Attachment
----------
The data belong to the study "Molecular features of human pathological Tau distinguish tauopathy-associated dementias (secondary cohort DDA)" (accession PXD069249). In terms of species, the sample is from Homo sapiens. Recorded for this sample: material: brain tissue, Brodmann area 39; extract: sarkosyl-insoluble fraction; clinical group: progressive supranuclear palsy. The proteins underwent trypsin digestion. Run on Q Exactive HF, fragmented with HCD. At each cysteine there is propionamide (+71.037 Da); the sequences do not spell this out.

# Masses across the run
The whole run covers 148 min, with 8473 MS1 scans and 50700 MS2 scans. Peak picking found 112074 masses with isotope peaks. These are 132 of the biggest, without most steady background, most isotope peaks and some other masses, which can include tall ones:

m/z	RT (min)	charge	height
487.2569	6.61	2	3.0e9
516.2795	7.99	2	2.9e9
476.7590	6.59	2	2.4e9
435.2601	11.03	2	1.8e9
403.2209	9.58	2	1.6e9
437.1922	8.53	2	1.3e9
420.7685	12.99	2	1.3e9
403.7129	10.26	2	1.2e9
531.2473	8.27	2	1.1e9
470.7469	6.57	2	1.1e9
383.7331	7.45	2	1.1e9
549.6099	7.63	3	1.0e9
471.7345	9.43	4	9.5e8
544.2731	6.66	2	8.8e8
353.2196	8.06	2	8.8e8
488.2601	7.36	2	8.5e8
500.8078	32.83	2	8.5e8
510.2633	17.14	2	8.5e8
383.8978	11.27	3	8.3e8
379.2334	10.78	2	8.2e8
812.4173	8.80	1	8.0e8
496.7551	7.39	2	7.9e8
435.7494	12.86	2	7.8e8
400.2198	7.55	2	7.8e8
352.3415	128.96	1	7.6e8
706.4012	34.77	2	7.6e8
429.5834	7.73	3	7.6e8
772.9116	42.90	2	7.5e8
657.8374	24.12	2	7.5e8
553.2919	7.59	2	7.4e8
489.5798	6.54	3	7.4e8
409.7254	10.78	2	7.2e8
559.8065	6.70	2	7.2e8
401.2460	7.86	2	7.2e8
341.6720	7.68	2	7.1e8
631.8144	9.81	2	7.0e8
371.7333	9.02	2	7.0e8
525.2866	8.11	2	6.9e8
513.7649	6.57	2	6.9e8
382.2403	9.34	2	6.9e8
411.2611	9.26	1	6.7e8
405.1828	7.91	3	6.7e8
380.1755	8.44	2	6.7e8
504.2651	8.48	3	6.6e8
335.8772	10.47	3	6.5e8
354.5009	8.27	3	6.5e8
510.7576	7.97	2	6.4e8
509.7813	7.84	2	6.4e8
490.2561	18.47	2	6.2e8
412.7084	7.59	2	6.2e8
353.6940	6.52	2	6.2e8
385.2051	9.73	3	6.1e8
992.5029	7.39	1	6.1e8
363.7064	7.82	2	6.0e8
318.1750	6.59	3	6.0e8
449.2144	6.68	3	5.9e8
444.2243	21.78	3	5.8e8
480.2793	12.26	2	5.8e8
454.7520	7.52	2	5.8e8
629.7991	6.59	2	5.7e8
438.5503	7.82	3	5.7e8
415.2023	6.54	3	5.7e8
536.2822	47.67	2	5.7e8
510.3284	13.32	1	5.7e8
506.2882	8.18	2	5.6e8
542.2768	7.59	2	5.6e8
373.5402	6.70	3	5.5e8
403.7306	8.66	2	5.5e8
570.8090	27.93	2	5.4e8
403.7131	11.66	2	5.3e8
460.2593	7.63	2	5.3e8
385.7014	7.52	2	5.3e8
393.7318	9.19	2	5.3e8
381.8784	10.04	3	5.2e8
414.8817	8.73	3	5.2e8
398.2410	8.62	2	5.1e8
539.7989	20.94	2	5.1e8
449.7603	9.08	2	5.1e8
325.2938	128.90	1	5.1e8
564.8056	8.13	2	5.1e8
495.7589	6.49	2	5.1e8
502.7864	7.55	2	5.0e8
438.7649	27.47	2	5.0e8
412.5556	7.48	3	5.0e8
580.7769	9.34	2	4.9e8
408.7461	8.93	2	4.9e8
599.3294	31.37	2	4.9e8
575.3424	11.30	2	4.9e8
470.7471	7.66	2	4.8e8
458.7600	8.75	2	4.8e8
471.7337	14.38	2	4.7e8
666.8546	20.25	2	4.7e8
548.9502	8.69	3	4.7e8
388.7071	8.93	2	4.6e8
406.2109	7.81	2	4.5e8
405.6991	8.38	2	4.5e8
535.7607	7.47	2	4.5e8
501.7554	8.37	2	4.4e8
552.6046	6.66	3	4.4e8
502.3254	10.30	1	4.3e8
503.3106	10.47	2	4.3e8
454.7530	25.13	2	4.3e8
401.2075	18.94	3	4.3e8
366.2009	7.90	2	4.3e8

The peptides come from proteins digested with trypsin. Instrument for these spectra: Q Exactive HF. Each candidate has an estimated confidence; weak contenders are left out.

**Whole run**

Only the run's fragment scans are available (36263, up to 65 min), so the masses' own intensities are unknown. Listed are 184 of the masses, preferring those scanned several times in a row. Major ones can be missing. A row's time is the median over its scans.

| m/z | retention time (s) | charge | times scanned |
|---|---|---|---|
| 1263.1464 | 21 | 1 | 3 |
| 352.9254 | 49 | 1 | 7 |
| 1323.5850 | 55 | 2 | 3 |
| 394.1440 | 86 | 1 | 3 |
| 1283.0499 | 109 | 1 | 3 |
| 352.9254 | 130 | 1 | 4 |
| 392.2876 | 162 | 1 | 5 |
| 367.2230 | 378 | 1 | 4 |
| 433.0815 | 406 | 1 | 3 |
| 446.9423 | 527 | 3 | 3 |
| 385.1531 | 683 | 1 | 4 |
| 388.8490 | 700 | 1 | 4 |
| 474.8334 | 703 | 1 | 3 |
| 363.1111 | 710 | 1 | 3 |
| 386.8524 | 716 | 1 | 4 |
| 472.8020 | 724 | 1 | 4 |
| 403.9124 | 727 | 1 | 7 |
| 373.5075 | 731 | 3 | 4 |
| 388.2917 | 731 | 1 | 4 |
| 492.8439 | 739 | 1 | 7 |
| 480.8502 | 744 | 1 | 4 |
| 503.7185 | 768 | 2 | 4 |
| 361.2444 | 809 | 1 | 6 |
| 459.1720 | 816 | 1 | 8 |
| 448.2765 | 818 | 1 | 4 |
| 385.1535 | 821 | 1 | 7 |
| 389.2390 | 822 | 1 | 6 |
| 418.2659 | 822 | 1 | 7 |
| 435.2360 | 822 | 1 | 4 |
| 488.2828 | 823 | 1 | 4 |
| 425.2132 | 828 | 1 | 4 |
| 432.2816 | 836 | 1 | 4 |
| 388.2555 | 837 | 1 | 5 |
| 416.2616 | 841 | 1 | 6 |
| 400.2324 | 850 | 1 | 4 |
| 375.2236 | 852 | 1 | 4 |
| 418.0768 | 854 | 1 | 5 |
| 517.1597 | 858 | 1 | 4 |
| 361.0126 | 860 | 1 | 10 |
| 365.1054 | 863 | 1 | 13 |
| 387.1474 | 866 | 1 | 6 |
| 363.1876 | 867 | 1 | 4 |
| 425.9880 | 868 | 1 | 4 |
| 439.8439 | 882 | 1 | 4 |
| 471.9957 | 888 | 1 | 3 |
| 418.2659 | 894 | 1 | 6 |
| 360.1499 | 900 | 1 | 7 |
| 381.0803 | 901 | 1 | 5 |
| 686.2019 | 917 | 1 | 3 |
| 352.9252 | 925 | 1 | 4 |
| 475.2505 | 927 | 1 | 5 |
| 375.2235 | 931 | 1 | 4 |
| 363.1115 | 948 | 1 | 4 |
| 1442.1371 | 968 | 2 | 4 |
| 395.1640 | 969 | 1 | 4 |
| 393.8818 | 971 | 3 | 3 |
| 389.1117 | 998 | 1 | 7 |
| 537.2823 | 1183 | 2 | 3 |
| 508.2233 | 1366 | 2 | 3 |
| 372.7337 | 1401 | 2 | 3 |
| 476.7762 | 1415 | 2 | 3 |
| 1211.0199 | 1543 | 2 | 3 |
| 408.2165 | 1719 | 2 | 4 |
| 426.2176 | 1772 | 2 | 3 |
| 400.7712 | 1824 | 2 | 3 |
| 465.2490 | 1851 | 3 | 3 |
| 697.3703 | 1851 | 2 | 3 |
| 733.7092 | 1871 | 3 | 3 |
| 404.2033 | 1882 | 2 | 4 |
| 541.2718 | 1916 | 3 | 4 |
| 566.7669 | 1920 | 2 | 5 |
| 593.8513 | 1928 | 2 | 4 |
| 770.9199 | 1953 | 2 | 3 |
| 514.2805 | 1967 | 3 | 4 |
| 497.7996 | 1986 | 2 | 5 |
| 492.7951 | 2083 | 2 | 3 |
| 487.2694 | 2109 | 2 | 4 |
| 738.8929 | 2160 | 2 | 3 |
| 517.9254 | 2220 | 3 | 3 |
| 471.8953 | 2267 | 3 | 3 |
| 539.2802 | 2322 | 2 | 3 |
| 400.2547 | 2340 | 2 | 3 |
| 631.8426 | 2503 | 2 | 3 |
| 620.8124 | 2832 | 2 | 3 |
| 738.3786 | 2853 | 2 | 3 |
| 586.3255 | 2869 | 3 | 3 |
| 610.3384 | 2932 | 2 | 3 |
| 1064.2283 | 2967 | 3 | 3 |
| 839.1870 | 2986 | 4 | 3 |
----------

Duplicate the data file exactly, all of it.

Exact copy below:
The data belong to the study "Molecular features of human pathological Tau distinguish tauopathy-associated dementias (secondary cohort DDA)" (accession PXD069249). In terms of species, the sample is from Homo sapiens. Recorded for this sample: material: brain tissue, Brodmann area 39; extract: sarkosyl-insoluble fraction; clinical group: progressive supranuclear palsy. The proteins underwent trypsin digestion. Run on Q Exactive HF, fragmented with HCD. At each cysteine there is propionamide (+71.037 Da); the sequences do not spell this out.

# Masses across the run
The whole run covers 148 min, with 8473 MS1 scans and 50700 MS2 scans. Peak picking found 112074 masses with isotope peaks. These are 132 of the biggest, without most steady background, most isotope peaks and some other masses, which can include tall ones:

m/z	RT (min)	charge	height
487.2569	6.61	2	3.0e9
516.2795	7.99	2	2.9e9
476.7590	6.59	2	2.4e9
435.2601	11.03	2	1.8e9
403.2209	9.58	2	1.6e9
437.1922	8.53	2	1.3e9
420.7685	12.99	2	1.3e9
403.7129	10.26	2	1.2e9
531.2473	8.27	2	1.1e9
470.7469	6.57	2	1.1e9
383.7331	7.45	2	1.1e9
549.6099	7.63	3	1.0e9
471.7345	9.43	4	9.5e8
544.2731	6.66	2	8.8e8
353.2196	8.06	2	8.8e8
488.2601	7.36	2	8.5e8
500.8078	32.83	2	8.5e8
510.2633	17.14	2	8.5e8
383.8978	11.27	3	8.3e8
379.2334	10.78	2	8.2e8
812.4173	8.80	1	8.0e8
496.7551	7.39	2	7.9e8
435.7494	12.86	2	7.8e8
400.2198	7.55	2	7.8e8
352.3415	128.96	1	7.6e8
706.4012	34.77	2	7.6e8
429.5834	7.73	3	7.6e8
772.9116	42.90	2	7.5e8
657.8374	24.12	2	7.5e8
553.2919	7.59	2	7.4e8
489.5798	6.54	3	7.4e8
409.7254	10.78	2	7.2e8
559.8065	6.70	2	7.2e8
401.2460	7.86	2	7.2e8
341.6720	7.68	2	7.1e8
631.8144	9.81	2	7.0e8
371.7333	9.02	2	7.0e8
525.2866	8.11	2	6.9e8
513.7649	6.57	2	6.9e8
382.2403	9.34	2	6.9e8
411.2611	9.26	1	6.7e8
405.1828	7.91	3	6.7e8
380.1755	8.44	2	6.7e8
504.2651	8.48	3	6.6e8
335.8772	10.47	3	6.5e8
354.5009	8.27	3	6.5e8
510.7576	7.97	2	6.4e8
509.7813	7.84	2	6.4e8
490.2561	18.47	2	6.2e8
412.7084	7.59	2	6.2e8
353.6940	6.52	2	6.2e8
385.2051	9.73	3	6.1e8
992.5029	7.39	1	6.1e8
363.7064	7.82	2	6.0e8
318.1750	6.59	3	6.0e8
449.2144	6.68	3	5.9e8
444.2243	21.78	3	5.8e8
480.2793	12.26	2	5.8e8
454.7520	7.52	2	5.8e8
629.7991	6.59	2	5.7e8
438.5503	7.82	3	5.7e8
415.2023	6.54	3	5.7e8
536.2822	47.67	2	5.7e8
510.3284	13.32	1	5.7e8
506.2882	8.18	2	5.6e8
542.2768	7.59	2	5.6e8
373.5402	6.70	3	5.5e8
403.7306	8.66	2	5.5e8
570.8090	27.93	2	5.4e8
403.7131	11.66	2	5.3e8
460.2593	7.63	2	5.3e8
385.7014	7.52	2	5.3e8
393.7318	9.19	2	5.3e8
381.8784	10.04	3	5.2e8
414.8817	8.73	3	5.2e8
398.2410	8.62	2	5.1e8
539.7989	20.94	2	5.1e8
449.7603	9.08	2	5.1e8
325.2938	128.90	1	5.1e8
564.8056	8.13	2	5.1e8
495.7589	6.49	2	5.1e8
502.7864	7.55	2	5.0e8
438.7649	27.47	2	5.0e8
412.5556	7.48	3	5.0e8
580.7769	9.34	2	4.9e8
408.7461	8.93	2	4.9e8
599.3294	31.37	2	4.9e8
575.3424	11.30	2	4.9e8
470.7471	7.66	2	4.8e8
458.7600	8.75	2	4.8e8
471.7337	14.38	2	4.7e8
666.8546	20.25	2	4.7e8
548.9502	8.69	3	4.7e8
388.7071	8.93	2	4.6e8
406.2109	7.81	2	4.5e8
405.6991	8.38	2	4.5e8
535.7607	7.47	2	4.5e8
501.7554	8.37	2	4.4e8
552.6046	6.66	3	4.4e8
502.3254	10.30	1	4.3e8
503.3106	10.47	2	4.3e8
454.7530	25.13	2	4.3e8
401.2075	18.94	3	4.3e8
366.2009	7.90	2	4.3e8

The peptides come from proteins digested with trypsin. Instrument for these spectra: Q Exactive HF. Each candidate has an estimated confidence; weak contenders are left out.

**Whole run**

Only the run's fragment scans are available (36263, up to 65 min), so the masses' own intensities are unknown. Listed are 184 of the masses, preferring those scanned several times in a row. Major ones can be missing. A row's time is the median over its scans.

| m/z | retention time (s) | charge | times scanned |
|---|---|---|---|
| 1263.1464 | 21 | 1 | 3 |
| 352.9254 | 49 | 1 | 7 |
| 1323.5850 | 55 | 2 | 3 |
| 394.1440 | 86 | 1 | 3 |
| 1283.0499 | 109 | 1 | 3 |
| 352.9254 | 130 | 1 | 4 |
| 392.2876 | 162 | 1 | 5 |
| 367.2230 | 378 | 1 | 4 |
| 433.0815 | 406 | 1 | 3 |
| 446.9423 | 527 | 3 | 3 |
| 385.1531 | 683 | 1 | 4 |
| 388.8490 | 700 | 1 | 4 |
| 474.8334 | 703 | 1 | 3 |
| 363.1111 | 710 | 1 | 3 |
| 386.8524 | 716 | 1 | 4 |
| 472.8020 | 724 | 1 | 4 |
| 403.9124 | 727 | 1 | 7 |
| 373.5075 | 731 | 3 | 4 |
| 388.2917 | 731 | 1 | 4 |
| 492.8439 | 739 | 1 | 7 |
| 480.8502 | 744 | 1 | 4 |
| 503.7185 | 768 | 2 | 4 |
| 361.2444 | 809 | 1 | 6 |
| 459.1720 | 816 | 1 | 8 |
| 448.2765 | 818 | 1 | 4 |
| 385.1535 | 821 | 1 | 7 |
| 389.2390 | 822 | 1 | 6 |
| 418.2659 | 822 | 1 | 7 |
| 435.2360 | 822 | 1 | 4 |
| 488.2828 | 823 | 1 | 4 |
| 425.2132 | 828 | 1 | 4 |
| 432.2816 | 836 | 1 | 4 |
| 388.2555 | 837 | 1 | 5 |
| 416.2616 | 841 | 1 | 6 |
| 400.2324 | 850 | 1 | 4 |
| 375.2236 | 852 | 1 | 4 |
| 418.0768 | 854 | 1 | 5 |
| 517.1597 | 858 | 1 | 4 |
| 361.0126 | 860 | 1 | 10 |
| 365.1054 | 863 | 1 | 13 |
| 387.1474 | 866 | 1 | 6 |
| 363.1876 | 867 | 1 | 4 |
| 425.9880 | 868 | 1 | 4 |
| 439.8439 | 882 | 1 | 4 |
| 471.9957 | 888 | 1 | 3 |
| 418.2659 | 894 | 1 | 6 |
| 360.1499 | 900 | 1 | 7 |
| 381.0803 | 901 | 1 | 5 |
| 686.2019 | 917 | 1 | 3 |
| 352.9252 | 925 | 1 | 4 |
| 475.2505 | 927 | 1 | 5 |
| 375.2235 | 931 | 1 | 4 |
| 363.1115 | 948 | 1 | 4 |
| 1442.1371 | 968 | 2 | 4 |
| 395.1640 | 969 | 1 | 4 |
| 393.8818 | 971 | 3 | 3 |
| 389.1117 | 998 | 1 | 7 |
| 537.2823 | 1183 | 2 | 3 |
| 508.2233 | 1366 | 2 | 3 |
| 372.7337 | 1401 | 2 | 3 |
| 476.7762 | 1415 | 2 | 3 |
| 1211.0199 | 1543 | 2 | 3 |
| 408.2165 | 1719 | 2 | 4 |
| 426.2176 | 1772 | 2 | 3 |
| 400.7712 | 1824 | 2 | 3 |
| 465.2490 | 1851 | 3 | 3 |
| 697.3703 | 1851 | 2 | 3 |
| 733.7092 | 1871 | 3 | 3 |
| 404.2033 | 1882 | 2 | 4 |
| 541.2718 | 1916 | 3 | 4 |
| 566.7669 | 1920 | 2 | 5 |
| 593.8513 | 1928 | 2 | 4 |
| 770.9199 | 1953 | 2 | 3 |
| 514.2805 | 1967 | 3 | 4 |
| 497.7996 | 1986 | 2 | 5 |
| 492.7951 | 2083 | 2 | 3 |
| 487.2694 | 2109 | 2 | 4 |
| 738.8929 | 2160 | 2 | 3 |
| 517.9254 | 2220 | 3 | 3 |
| 471.8953 | 2267 | 3 | 3 |
| 539.2802 | 2322 | 2 | 3 |
| 400.2547 | 2340 | 2 | 3 |
| 631.8426 | 2503 | 2 | 3 |
| 620.8124 | 2832 | 2 | 3 |
| 738.3786 | 2853 | 2 | 3 |
| 586.3255 | 2869 | 3 | 3 |
| 610.3384 | 2932 | 2 | 3 |
| 1064.2283 | 2967 | 3 | 3 |
| 839.1870 | 2986 | 4 | 3 |